“This may look like food security on paper”, says De Schutter in his response to Lamy, “but it is an approach that has failed spectacularly. The reality on the ground is that vulnerable populations are consigned to endemic hunger and poverty.”

By its very nature, the WTO cannot account for the social devastation unleashed by the current trade regime. Agriculture is viewed, not as a source of livelihood, but as a source of tradable commodities. WTO rules require that the real issues underpinning the food crisis be excluded from consideration. The questions raised again by De Schutter in his response to Lamy, “Who produces for whom, at what price, under which conditions, and with what economic, social and environmental repercussions”, are inadmissible under WTO rules.

Lamy’s doctrinaire reiteration of textbook formulas cannot recognize the existence of a massive social and environmental crisis, of which growing world hunger is a powerful expression. The word “hunger” is in fact absent from his letter to De Schutter. He cannot explain why half of the world’s growing number of hungry people are food producers, because he cannot ask the question: why?

He cannot explain why “efficient price allocation” has saddled the least-developed food deficit countries with a 600% increase in their food-import bills over the life of the WTO. His only response to the FAO’s forecast of a record increase in developing countries’ cereal import bill over the coming year is to call for more of the same failed policies.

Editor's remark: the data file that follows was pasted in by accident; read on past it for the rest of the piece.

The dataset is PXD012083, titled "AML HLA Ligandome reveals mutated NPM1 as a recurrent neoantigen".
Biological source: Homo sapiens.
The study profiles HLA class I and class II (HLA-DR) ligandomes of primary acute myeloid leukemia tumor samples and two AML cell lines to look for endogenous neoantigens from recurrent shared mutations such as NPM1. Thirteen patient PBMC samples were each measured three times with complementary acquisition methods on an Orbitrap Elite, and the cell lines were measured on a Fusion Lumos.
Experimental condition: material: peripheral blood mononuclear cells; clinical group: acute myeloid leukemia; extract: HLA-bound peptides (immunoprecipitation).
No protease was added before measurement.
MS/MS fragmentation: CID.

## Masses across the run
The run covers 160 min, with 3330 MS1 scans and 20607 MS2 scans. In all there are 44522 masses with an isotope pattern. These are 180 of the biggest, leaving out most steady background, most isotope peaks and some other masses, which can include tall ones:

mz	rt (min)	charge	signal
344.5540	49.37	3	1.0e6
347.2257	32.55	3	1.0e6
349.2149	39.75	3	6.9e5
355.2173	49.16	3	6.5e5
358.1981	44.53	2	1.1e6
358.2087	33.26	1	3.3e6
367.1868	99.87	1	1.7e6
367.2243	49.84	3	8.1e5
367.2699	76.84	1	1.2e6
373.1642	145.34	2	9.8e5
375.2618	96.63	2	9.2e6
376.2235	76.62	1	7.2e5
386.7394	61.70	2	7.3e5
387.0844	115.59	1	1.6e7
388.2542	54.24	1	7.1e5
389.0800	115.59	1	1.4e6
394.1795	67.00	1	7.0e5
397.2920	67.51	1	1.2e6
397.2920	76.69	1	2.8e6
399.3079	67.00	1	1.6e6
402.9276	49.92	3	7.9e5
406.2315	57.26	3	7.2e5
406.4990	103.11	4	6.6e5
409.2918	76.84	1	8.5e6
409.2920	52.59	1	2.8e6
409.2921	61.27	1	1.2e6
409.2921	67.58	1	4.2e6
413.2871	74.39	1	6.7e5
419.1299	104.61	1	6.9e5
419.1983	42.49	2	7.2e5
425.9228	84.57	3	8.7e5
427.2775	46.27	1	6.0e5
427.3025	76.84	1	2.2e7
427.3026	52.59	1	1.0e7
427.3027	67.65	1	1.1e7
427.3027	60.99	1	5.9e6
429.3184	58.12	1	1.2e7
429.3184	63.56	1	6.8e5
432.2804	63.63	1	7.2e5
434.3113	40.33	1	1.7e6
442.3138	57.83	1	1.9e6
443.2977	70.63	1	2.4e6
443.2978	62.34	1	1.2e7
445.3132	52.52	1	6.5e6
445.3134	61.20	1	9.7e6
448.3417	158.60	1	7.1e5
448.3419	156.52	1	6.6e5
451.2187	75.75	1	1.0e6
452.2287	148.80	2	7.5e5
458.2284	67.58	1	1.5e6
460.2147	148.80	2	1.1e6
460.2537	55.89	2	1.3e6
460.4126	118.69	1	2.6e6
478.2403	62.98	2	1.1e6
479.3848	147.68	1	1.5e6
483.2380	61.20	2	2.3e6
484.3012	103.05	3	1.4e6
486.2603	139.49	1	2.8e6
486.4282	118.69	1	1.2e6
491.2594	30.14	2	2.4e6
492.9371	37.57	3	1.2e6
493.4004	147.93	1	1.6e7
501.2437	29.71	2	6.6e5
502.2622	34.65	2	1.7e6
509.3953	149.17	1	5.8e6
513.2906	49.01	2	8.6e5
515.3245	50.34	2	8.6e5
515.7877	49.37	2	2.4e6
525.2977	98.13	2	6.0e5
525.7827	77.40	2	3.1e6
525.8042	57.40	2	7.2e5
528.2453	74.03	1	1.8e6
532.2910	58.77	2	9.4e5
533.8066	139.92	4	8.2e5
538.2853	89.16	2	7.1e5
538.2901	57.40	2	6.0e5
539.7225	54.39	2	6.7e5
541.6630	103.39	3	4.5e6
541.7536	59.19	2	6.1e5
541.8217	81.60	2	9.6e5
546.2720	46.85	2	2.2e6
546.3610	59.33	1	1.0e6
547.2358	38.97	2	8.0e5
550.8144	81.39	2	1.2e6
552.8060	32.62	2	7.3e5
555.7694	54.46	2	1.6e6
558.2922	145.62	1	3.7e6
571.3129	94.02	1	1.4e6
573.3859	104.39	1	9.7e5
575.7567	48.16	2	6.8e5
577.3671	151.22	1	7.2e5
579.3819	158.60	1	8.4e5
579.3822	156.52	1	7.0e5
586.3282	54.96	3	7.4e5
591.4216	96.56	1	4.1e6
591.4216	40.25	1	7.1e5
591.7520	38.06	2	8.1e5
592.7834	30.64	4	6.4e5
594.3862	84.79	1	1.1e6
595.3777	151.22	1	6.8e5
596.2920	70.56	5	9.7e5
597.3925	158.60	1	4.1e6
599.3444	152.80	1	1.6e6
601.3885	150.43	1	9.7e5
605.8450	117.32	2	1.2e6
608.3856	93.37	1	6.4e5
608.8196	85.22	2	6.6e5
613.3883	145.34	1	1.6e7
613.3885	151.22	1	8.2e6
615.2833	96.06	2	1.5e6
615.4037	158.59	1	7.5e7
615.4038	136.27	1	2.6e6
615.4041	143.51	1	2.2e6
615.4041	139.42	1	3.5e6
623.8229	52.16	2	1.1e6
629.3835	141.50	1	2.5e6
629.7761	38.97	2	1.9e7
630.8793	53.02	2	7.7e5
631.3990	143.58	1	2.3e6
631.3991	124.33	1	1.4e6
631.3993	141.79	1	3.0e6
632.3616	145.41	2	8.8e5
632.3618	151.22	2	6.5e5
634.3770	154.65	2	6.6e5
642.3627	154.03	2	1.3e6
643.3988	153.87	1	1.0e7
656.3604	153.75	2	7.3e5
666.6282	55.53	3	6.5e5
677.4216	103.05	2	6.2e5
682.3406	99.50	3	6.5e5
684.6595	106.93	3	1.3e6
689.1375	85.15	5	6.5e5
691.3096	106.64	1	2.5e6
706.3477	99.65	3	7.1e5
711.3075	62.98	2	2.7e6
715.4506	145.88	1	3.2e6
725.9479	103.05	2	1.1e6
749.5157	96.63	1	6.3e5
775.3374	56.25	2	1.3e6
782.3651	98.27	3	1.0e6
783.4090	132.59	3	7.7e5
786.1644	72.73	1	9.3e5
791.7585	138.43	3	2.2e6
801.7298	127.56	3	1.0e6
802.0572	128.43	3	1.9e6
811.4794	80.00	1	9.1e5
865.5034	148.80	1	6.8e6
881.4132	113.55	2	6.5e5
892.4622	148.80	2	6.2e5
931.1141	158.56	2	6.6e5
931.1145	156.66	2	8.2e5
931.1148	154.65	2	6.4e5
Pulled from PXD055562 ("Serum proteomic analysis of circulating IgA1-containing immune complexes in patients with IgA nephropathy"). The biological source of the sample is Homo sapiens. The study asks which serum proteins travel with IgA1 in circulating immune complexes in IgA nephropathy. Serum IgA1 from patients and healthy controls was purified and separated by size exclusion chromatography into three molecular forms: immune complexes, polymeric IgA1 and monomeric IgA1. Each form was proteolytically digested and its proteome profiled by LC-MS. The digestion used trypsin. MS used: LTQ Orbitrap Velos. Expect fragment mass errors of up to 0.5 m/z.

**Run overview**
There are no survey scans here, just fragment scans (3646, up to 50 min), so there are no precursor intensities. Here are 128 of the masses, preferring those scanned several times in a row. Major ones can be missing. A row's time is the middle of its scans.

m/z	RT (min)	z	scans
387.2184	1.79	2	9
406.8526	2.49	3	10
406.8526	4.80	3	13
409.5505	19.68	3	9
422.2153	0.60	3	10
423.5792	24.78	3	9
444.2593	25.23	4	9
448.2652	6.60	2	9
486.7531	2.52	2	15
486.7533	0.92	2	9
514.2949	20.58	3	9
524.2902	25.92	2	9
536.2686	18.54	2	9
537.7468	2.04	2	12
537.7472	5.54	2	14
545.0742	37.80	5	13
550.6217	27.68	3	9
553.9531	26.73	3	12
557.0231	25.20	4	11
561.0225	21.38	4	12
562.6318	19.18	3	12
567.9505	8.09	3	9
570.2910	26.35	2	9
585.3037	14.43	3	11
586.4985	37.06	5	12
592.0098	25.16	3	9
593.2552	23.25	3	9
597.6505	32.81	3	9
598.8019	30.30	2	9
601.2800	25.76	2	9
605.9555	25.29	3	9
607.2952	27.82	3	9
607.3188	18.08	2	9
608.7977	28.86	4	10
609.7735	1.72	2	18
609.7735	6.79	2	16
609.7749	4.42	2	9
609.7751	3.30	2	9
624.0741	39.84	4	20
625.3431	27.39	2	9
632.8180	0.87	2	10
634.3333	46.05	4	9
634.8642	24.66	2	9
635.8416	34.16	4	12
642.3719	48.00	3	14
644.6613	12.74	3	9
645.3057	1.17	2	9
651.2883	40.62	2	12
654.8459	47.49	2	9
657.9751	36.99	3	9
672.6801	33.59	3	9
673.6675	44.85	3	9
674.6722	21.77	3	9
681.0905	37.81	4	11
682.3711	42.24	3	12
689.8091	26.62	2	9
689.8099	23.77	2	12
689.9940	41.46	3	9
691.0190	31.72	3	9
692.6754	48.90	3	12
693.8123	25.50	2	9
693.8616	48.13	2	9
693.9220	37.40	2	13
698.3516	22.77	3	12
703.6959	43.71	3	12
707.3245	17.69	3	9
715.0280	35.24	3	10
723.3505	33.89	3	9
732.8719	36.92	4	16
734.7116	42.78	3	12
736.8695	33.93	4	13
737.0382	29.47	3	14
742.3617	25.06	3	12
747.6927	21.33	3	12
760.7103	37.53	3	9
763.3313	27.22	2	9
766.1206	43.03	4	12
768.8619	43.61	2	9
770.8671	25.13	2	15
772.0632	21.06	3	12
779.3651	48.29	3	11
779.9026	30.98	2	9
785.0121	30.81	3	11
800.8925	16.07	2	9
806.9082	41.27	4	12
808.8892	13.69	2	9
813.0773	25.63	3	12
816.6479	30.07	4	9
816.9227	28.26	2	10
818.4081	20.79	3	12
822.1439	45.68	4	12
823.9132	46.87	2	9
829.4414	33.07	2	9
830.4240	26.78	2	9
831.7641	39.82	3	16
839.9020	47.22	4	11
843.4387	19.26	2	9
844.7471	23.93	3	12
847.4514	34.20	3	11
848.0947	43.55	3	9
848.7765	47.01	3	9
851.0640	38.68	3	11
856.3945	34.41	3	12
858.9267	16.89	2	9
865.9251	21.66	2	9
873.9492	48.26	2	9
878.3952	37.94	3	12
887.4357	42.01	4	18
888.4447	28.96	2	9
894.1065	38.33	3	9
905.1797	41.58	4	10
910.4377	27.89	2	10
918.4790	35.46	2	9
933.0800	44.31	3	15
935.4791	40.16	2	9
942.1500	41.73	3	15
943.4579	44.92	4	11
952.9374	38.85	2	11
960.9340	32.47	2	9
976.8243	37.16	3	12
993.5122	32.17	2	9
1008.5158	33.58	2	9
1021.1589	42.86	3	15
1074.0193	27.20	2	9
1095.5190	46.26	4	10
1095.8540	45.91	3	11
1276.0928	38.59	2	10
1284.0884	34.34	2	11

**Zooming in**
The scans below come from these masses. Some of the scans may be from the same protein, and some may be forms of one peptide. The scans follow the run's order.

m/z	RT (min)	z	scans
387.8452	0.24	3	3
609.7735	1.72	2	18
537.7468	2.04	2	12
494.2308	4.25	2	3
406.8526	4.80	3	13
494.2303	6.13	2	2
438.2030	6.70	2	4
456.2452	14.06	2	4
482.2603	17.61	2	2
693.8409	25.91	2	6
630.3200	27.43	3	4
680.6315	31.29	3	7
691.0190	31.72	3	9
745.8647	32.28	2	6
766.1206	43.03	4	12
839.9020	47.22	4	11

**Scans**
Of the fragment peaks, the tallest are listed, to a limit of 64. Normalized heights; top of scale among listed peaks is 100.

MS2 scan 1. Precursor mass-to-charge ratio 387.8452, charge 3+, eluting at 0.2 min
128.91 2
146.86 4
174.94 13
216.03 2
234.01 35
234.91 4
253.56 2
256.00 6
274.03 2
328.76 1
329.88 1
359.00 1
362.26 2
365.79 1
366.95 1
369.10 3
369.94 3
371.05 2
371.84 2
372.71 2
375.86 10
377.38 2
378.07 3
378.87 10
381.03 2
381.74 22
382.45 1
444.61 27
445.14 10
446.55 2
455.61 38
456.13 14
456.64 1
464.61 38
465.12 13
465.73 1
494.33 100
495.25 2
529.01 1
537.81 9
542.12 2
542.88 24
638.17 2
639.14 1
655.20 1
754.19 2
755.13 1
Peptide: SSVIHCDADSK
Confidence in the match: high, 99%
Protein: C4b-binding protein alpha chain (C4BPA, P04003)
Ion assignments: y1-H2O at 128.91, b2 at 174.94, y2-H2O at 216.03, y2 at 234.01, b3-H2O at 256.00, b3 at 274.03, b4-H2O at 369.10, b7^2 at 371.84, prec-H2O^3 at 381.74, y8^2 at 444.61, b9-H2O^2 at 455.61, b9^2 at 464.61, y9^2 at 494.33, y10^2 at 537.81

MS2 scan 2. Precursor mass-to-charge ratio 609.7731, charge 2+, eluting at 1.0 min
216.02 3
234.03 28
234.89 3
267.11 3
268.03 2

A look at the stated objectives as well as the fine print of the AoA bears this out, and takes us to Lamy’s third assertion, that the WTO does afford governments policy space to pursue food security. Here, again, he only reinforces De Schutter. The “broad room” for developing countries to pursue food security objectives exists only on papers produced by the WTO secretariat. He cites as an example the AoA Green Box (which defines allowable subsidies), but the Green Box was specifically created to enable ongoing subsidies to large producers flooding global markets with cheap imports It is by nature incompatible with national programs to strengthen domestic production through regulation and protection. The strategic use of cereal reserves to cushion price volatility is, says Lamy, admissible, but only in the context of emergency food aid, not as an element of “trade distorting” regulation. This leaves the giant commodity traders in command of the world’s food reserves – but of course WTO rules allow this.

De Schutter is not arguing “against” trade, a proposition as absurd as it is meaningless, nor is he advocating total self-sufficiency in food production. He is calling for a re-examination, and a rewrite, of the trade and investment rules which have devastated many countries’ capacity to meet their current and future food needs through increased domestic production, leaving them acutely vulnerable to rising and increasingly volatile food prices.

He is right. Similar criticisms of the WTOs role in undermining food security have long been voiced by the IUF and many other critics of the world food system. What has clearly upset Lamy is that De Schutter, while an independent expert, is voicing his criticism from within the United Nations system. De Schutter has also forcefully highlighted the relevance of ILO Conventions and worker rights in advancing the right to food. “The right to food is not a commodity, and we must stop treating it that way”, writes De Schutter. The labour movement should speak up loudly and solidly in support of his work.

 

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IUF publications on the WTO and the world food system are available here.

Publications and other documents of the UN Special Rapporteur on the Right to Food are available here, including the excellent report on Agribusiness and the Right to Food.

Published: 23/12/2011